Refael Klein chronicles what it's like to visit one of the coldest, most desolate places on Earth

This forum has been closed.
There are no comments in this forum. Be first and add one

By the Numbers

Featured Videos

Your JavaScript is turned off or you have an old version of Adobe's Flash Player. Get the latest Flash player.
With HIV, Can We Get to Zero?i
Carol Pearson
November 29, 2015 1:23 PM
The theme of this year's World AIDS Day is "Getting to Zero." The U.N. says new HIV infections have been reduced by 35 percent since 2000 and AIDS-related deaths are down by 42 percent since the peak in 2004. VOA's Carol Pearson takes a look at what it might take to actually have an AIDS-free generation.

Video With HIV, Can We Get to Zero?

The theme of this year's World AIDS Day is "Getting to Zero." The U.N. says new HIV infections have been reduced by 35 percent since 2000 and AIDS-related deaths are down by 42 percent since the peak in 2004. VOA's Carol Pearson takes a look at what it might take to actually have an AIDS-free generation.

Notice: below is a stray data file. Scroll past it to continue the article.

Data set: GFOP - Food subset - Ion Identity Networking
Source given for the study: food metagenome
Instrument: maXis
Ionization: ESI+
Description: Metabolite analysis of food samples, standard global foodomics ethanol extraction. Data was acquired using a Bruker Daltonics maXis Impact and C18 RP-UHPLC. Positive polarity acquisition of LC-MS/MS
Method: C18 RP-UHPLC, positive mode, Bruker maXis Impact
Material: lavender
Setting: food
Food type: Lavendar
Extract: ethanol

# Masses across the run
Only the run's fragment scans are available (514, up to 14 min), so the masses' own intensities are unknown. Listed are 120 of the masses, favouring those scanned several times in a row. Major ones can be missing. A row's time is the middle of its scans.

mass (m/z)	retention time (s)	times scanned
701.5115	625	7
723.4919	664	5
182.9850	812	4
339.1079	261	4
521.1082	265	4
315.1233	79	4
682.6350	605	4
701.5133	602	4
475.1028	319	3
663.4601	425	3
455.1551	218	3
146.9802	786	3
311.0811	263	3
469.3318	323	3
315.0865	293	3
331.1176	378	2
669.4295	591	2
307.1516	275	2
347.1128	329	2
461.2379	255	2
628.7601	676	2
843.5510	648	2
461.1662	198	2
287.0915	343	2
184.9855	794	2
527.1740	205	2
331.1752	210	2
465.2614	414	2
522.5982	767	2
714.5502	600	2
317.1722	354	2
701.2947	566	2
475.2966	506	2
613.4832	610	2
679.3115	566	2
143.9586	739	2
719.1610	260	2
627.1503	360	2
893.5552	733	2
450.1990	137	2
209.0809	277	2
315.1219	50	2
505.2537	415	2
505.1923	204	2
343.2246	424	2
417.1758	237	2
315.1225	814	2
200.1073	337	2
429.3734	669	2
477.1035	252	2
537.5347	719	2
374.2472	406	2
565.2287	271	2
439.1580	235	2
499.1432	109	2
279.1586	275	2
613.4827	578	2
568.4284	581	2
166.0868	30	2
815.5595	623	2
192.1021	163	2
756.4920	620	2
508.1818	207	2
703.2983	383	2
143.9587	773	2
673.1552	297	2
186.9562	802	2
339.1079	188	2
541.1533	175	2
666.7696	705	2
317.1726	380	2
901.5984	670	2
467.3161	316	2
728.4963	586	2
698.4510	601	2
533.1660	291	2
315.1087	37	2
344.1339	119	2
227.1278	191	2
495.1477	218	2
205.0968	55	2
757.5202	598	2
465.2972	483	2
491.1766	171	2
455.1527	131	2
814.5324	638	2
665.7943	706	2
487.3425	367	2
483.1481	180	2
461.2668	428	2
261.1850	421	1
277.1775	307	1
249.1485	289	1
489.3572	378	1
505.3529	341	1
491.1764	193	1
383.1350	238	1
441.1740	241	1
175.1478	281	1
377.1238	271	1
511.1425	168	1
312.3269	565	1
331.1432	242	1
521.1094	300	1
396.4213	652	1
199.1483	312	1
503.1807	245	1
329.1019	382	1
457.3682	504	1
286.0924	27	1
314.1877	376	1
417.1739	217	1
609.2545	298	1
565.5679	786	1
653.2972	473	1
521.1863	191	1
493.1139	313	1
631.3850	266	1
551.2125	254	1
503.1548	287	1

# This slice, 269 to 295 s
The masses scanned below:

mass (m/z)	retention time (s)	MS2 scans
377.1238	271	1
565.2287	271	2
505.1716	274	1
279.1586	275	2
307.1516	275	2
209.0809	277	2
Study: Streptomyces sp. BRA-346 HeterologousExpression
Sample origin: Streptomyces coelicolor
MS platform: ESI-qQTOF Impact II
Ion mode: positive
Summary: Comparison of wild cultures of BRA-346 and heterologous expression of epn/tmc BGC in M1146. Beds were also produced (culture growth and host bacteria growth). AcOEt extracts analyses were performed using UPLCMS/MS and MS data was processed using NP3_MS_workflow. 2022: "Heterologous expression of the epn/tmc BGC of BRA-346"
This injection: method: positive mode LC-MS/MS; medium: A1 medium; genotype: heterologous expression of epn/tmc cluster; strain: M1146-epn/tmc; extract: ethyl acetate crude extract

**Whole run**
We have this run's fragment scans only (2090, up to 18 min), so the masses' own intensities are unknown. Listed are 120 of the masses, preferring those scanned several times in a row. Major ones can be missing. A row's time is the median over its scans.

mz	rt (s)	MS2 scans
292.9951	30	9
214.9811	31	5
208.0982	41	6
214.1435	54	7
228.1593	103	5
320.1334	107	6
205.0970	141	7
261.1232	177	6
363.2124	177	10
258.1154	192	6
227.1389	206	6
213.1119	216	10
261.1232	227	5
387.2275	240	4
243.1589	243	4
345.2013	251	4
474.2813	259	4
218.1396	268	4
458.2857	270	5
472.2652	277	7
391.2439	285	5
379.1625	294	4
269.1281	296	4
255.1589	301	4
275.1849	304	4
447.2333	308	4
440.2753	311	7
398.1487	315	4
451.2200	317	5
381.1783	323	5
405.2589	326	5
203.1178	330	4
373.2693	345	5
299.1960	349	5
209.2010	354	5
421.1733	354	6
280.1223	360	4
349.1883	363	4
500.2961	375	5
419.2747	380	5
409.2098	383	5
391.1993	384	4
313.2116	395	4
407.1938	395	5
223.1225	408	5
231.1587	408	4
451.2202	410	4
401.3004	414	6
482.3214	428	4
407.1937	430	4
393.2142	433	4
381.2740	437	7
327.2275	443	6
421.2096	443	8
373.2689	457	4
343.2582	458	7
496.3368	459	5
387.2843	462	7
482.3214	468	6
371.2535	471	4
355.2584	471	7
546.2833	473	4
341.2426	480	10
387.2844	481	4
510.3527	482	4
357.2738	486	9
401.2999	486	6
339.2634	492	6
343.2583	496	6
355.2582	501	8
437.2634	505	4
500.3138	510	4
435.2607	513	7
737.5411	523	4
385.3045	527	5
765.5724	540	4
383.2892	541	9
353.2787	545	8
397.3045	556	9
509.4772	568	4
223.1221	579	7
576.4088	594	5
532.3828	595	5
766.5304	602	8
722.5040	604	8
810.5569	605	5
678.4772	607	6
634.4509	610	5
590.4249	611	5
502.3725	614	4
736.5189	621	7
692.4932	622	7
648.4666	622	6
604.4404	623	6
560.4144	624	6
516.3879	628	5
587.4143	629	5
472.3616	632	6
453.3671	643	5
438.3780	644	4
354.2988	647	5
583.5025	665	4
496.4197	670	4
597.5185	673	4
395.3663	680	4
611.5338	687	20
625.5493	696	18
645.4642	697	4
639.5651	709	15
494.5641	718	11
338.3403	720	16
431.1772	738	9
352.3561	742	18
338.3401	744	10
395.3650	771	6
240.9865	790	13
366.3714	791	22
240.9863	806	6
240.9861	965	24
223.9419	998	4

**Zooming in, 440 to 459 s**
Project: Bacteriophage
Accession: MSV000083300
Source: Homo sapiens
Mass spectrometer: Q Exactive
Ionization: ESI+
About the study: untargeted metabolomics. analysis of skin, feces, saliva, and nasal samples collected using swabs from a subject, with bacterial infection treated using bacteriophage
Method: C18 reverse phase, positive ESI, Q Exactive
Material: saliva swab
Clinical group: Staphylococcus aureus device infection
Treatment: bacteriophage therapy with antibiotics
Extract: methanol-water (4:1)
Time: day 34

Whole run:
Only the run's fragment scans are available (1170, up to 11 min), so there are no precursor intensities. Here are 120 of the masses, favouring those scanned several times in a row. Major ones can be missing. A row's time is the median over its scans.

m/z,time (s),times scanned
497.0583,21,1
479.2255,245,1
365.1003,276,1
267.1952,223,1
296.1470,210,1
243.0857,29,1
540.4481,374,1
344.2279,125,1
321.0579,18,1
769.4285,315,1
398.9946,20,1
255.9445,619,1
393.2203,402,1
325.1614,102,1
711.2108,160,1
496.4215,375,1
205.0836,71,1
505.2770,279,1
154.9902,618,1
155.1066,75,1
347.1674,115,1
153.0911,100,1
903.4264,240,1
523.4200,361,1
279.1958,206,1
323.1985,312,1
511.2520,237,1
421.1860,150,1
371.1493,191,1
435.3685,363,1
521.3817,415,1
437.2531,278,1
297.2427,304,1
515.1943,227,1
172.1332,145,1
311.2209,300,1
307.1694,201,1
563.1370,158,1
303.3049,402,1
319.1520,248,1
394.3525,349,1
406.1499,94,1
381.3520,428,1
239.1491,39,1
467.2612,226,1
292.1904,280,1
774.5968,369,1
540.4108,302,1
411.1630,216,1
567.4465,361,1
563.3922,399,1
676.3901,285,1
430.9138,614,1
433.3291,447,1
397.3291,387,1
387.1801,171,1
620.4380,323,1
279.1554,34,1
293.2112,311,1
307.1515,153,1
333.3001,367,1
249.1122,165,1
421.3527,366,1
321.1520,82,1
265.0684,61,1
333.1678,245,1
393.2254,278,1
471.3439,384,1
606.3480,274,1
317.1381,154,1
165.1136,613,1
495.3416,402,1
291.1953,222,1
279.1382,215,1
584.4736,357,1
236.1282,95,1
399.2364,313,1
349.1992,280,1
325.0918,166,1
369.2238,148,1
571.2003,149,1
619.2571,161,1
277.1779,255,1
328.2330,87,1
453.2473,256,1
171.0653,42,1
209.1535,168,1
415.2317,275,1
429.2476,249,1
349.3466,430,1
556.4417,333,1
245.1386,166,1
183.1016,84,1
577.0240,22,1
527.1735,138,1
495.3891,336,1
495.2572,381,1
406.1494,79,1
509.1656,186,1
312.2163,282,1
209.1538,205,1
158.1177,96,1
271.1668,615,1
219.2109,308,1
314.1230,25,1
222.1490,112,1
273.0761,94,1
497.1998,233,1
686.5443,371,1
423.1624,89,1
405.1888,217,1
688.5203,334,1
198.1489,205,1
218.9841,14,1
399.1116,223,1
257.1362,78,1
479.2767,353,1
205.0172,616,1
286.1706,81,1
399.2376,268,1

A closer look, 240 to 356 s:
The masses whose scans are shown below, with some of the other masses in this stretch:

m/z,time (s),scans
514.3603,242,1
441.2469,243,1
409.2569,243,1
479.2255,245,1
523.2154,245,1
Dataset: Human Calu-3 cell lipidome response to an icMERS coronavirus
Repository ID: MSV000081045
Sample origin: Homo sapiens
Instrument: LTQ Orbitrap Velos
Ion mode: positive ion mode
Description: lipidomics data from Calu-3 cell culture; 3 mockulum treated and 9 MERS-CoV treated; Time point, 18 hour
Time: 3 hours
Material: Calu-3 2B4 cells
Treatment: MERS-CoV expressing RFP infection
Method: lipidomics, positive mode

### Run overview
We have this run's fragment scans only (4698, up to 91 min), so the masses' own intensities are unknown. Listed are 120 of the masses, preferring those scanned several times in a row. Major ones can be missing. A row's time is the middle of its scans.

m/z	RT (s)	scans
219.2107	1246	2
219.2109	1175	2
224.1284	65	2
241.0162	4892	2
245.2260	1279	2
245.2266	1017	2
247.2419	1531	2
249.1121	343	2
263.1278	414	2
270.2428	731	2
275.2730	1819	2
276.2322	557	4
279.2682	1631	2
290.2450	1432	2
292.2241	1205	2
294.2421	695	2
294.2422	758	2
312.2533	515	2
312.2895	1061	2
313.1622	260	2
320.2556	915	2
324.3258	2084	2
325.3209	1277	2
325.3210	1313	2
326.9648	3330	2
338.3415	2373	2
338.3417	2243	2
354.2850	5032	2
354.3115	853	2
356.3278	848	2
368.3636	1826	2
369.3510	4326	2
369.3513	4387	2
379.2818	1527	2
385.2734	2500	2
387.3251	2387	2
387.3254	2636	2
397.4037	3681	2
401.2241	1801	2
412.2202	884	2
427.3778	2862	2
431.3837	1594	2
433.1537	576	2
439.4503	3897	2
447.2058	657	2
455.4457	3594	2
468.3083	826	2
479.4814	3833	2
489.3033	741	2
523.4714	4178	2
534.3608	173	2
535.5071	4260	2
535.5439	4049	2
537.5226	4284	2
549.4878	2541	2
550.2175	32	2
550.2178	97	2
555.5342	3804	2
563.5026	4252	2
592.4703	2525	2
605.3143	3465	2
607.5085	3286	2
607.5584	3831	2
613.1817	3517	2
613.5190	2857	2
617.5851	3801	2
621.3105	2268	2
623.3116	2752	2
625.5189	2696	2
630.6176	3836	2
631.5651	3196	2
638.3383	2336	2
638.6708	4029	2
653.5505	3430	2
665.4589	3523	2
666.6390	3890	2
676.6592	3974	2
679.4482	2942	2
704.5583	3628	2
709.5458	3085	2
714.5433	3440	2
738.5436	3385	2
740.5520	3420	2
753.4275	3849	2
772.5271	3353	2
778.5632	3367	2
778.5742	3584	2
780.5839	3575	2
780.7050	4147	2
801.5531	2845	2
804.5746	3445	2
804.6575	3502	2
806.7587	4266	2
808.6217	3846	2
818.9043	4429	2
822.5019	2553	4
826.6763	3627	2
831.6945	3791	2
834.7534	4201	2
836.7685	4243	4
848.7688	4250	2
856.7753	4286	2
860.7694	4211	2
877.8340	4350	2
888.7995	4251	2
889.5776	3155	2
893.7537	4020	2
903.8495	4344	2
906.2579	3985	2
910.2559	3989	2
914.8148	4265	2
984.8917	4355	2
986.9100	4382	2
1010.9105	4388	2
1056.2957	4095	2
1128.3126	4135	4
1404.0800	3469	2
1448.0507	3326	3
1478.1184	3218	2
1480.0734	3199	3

Video Political Motives Seen Behind Cancelled Cambodian Water Festival

For the fourth time in the five years since more than 350 people were killed in a stampede at Cambodia’s annual water festival, authorities canceled the event this year. Officials blamed environmental reasons as the cause, but many see it as fallout from rising political tensions with a fresh wave of ruling party intimidation against the opposition. David Boyle and Kimlong Meng report from Phnom Penh.

Video African Circus Gives At-Risk Youth a 2nd Chance

Ethiopia hosted the first African Circus Arts Festival this past weekend with performers from seven different African countries. Most of the performers are youngsters coming form challenging backgrounds who say the circus gave them a second chance.